Writing for Harvard Business Review, Liane Davey, a team effectiveness advisor and professional speaker, explains how to navigate tough conversations with your team about returning to the office and adjusting to new working arrangements.
1. Be aware of your organization's rules
To start, Davey recommends checking the official guidelines for your organization before talking to your team. Is there a policy on how many days people need to be in the office, or are flex hours allowed? Familiarizing yourself with your organization's guidelines will help ensure that you don't inadvertently make decisions or offer options to your employees that you must later retract or change under company policy.
"[D]o your homework so that you can come to the conversation knowing the non-negotiables," Davey writes.
2. Fairness may mean treating different positions in different ways
Rather than trying to make everyone follow the same in-office hours, Davey recommends considering each person's position and what approach might fit best with their responsibilities. For example, an administrative assistant might need to be in the office more often than a proposal writer who could do their duties from anywhere.
At the same time, however, Davey cautions that you should not so prioritize maximizing each individual's experience that you unintentionally undermine the overall team's experience. She suggests thinking about how each person's role interacts with others on the team and the plan that would best support collaboration, camaraderie, and a positive culture.
3. Create a principled 'trial' plan
Davey suggests developing a set of guiding principles for your return-to-office plan about what is important to you as a leader. These principles can act as boundaries for a trial period, while still providing enough flexibility for your team to suggest the working arrangements that are best for them.
According to Davey, some examples of guiding principles include:
- "The customer comes first," in which any arrangement will be evaluated based on how it affects customers;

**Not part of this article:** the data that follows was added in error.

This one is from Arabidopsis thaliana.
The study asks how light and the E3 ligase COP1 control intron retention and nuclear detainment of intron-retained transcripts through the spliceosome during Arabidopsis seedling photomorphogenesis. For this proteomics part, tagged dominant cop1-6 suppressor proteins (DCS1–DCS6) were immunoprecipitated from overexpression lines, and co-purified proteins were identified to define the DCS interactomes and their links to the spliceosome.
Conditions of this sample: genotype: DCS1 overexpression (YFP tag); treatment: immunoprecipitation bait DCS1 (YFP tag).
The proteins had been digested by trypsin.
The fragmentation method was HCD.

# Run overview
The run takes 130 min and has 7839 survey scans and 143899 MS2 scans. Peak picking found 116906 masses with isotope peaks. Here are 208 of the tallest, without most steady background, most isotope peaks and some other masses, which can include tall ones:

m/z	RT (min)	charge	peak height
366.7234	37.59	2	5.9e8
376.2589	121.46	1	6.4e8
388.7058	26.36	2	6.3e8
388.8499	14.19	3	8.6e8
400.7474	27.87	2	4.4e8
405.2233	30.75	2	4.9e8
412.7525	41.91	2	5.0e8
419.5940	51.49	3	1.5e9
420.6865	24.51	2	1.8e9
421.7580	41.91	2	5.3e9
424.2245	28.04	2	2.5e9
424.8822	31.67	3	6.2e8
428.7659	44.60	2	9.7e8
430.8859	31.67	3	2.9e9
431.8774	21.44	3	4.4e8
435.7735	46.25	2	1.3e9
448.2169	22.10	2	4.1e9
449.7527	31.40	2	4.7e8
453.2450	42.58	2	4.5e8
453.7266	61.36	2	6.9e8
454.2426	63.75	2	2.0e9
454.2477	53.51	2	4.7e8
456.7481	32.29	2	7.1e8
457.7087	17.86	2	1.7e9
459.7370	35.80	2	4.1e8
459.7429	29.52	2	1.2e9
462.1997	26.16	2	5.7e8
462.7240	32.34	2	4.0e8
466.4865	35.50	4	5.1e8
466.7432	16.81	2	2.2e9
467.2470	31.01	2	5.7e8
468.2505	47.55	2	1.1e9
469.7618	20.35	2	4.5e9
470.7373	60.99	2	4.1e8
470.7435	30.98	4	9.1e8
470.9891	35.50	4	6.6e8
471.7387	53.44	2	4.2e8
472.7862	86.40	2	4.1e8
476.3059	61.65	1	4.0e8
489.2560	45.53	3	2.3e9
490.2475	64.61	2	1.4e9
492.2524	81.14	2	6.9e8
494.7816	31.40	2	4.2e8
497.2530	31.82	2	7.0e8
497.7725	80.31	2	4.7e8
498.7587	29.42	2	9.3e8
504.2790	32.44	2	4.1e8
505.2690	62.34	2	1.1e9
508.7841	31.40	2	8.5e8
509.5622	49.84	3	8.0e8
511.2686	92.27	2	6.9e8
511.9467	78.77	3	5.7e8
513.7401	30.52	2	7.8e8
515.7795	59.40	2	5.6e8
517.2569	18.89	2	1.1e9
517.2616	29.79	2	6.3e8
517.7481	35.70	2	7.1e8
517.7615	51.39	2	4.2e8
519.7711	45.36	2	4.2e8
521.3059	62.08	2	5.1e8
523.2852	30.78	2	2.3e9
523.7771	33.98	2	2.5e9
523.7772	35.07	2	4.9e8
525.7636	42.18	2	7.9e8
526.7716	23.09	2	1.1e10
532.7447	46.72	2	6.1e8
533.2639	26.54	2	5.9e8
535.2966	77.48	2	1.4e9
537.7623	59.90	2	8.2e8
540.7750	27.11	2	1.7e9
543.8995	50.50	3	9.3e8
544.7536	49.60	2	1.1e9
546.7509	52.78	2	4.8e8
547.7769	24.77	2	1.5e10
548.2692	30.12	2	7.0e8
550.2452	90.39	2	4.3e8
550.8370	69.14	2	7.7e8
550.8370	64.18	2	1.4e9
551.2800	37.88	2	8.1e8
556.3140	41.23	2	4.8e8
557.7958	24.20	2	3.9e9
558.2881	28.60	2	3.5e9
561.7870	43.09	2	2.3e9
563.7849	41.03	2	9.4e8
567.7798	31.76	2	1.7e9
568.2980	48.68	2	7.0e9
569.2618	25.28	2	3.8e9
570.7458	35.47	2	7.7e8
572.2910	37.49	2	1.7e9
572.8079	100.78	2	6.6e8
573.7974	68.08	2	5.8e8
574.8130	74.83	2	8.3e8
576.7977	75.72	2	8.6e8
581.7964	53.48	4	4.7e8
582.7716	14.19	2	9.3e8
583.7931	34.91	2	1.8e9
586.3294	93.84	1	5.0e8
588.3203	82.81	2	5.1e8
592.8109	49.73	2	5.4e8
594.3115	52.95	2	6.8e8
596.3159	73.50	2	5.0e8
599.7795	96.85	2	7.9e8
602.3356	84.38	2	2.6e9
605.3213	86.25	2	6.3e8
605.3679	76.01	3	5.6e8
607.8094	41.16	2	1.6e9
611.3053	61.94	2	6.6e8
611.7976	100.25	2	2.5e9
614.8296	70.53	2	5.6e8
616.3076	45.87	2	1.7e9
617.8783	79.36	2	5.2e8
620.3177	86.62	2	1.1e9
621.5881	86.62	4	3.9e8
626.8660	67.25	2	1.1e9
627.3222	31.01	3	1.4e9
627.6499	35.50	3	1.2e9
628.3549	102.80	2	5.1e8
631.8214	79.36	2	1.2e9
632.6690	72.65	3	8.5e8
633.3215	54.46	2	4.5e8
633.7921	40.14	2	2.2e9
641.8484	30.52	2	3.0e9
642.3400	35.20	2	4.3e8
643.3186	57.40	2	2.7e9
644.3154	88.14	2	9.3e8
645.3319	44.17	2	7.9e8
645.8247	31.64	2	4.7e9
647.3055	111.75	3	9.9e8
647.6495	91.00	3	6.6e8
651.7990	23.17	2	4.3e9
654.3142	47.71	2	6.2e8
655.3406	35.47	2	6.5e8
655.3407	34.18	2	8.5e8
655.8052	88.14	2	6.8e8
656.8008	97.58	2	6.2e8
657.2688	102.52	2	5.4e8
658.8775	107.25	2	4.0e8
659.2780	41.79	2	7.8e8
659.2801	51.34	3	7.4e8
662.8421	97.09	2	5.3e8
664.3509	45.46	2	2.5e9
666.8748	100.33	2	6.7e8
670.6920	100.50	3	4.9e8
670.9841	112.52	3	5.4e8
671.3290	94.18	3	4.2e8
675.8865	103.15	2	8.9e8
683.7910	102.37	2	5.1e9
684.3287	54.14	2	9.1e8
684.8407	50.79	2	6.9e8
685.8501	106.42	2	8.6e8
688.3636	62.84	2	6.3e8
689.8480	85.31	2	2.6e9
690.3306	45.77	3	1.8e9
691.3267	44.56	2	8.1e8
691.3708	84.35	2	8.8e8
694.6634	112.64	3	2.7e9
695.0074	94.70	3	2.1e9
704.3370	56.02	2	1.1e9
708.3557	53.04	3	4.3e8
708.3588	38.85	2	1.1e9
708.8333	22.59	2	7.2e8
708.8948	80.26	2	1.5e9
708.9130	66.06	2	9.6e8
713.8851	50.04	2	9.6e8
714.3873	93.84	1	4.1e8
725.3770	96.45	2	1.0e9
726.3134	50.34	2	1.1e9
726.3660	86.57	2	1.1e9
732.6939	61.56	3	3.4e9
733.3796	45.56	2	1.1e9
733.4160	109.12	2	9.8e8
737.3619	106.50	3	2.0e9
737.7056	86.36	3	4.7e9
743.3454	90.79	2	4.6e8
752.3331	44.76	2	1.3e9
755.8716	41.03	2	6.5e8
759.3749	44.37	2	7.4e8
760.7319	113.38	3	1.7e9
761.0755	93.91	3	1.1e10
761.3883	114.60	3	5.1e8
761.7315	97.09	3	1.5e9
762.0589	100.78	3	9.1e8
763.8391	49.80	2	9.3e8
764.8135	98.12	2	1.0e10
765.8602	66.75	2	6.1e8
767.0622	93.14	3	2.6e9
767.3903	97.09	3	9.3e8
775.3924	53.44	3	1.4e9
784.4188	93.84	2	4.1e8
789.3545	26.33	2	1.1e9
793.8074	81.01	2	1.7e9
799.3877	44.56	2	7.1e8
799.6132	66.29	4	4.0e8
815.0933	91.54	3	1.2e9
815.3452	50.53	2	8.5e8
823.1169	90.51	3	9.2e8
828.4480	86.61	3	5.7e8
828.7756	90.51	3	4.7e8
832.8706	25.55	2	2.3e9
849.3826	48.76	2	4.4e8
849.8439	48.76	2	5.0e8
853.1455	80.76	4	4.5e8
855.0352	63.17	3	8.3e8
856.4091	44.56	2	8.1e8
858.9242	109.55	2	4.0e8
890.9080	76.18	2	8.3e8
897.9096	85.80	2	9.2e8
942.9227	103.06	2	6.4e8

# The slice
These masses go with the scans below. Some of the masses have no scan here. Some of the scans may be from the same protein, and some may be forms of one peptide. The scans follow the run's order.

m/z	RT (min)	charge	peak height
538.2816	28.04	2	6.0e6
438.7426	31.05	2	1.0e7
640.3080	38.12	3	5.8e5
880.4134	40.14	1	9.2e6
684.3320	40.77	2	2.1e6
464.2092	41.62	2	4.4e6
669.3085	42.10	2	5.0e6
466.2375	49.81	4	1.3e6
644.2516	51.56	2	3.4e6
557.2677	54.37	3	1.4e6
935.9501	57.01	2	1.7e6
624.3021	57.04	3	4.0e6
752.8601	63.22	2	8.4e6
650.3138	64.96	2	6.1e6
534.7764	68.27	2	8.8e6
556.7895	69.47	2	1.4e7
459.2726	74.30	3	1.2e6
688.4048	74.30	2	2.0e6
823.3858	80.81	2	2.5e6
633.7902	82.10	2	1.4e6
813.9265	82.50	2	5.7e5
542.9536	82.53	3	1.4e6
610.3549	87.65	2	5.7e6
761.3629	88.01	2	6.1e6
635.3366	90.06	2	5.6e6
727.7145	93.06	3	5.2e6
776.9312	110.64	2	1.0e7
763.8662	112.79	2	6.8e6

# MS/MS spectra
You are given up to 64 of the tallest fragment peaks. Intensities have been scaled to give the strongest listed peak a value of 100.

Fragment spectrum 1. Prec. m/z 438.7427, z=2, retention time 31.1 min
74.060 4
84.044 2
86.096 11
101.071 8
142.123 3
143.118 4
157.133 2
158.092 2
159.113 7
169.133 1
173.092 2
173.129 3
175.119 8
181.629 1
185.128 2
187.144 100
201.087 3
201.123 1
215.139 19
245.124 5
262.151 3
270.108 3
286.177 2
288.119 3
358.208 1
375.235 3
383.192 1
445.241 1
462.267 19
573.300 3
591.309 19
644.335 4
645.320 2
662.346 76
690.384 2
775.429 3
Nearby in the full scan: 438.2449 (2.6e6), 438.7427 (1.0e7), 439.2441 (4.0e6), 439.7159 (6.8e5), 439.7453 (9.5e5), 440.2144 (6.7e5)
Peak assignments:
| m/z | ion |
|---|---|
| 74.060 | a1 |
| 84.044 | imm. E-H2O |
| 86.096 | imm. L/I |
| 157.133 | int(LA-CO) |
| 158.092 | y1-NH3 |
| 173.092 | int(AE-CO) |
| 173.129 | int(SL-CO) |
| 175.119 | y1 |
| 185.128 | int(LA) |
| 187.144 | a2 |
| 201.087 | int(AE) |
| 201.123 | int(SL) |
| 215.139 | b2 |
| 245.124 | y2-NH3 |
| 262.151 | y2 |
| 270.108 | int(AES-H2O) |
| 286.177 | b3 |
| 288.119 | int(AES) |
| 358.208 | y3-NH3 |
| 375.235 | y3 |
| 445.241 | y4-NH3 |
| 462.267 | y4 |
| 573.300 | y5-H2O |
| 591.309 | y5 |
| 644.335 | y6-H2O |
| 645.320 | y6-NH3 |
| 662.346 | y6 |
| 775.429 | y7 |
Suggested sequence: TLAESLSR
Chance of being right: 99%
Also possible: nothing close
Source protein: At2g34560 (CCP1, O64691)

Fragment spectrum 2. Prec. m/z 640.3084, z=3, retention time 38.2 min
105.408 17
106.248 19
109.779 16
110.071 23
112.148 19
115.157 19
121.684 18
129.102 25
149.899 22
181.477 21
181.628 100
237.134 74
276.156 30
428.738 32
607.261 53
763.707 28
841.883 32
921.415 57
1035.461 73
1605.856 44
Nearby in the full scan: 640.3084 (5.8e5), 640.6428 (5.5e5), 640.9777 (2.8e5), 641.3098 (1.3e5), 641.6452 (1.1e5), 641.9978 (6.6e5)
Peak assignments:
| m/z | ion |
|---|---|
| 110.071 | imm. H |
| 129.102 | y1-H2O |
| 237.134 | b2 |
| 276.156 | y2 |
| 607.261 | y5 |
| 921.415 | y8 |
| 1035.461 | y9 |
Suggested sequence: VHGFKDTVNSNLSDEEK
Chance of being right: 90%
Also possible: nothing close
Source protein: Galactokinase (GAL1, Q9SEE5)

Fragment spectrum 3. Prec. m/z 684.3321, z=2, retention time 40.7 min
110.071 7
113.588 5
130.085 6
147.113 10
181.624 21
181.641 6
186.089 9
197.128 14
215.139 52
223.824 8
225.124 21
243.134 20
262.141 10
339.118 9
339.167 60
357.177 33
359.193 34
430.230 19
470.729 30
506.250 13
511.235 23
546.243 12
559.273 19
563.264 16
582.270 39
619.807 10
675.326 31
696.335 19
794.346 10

- "Time together matters," in which there is one day a week where everyone will be in the office; and
- "Find time to focus," in which everyone will block off time for uninterrupted working time in an environment where they are most productive.
4. Get feedback on your plan, and incorporate what you hear
After you decide on your guiding principles, you should share them with your team and make time to meet with everyone individually, Davey writes. During each of these one-on-one meetings, Davey recommends specifying what is non-negotiable and what is flexible, and then ask your team members what they consider to be a positive working arrangement.
Once you understand what is important to you as a manger and to each of your team members individually, you can move toward implementing your trial plan.
5. Give the trial plan a go—and rework it as needed
Davey writes that, even as you launch your trial plan, you should plan to revisit it to make sure it's working and alter it if needed. For instance, you could plan a short check-in with your team after a few weeks, followed by a more formal evaluation at six weeks.
As a leader, demonstrate that you yourself are open to feedback, such as by asking your team, "What did you love about how I managed this arrangement, and what do you wish I had done differently?"
If an employee is failing to follow through with an agreed-upon working arrangement, treat it as a performance management issue and act accordingly, Davey writes. Clarify expectations, give feedback, and monitor the problem in case it persists.
"The only thing that's certain about the return to work is that there will be a lot of uncertainty," Davey writes. Engaging in conversations about returning to work will take a lot of preparation, but investing the time will help you be more clear, confident, and compassionate towards your team. (Davey, Harvard Business Review, 7/16)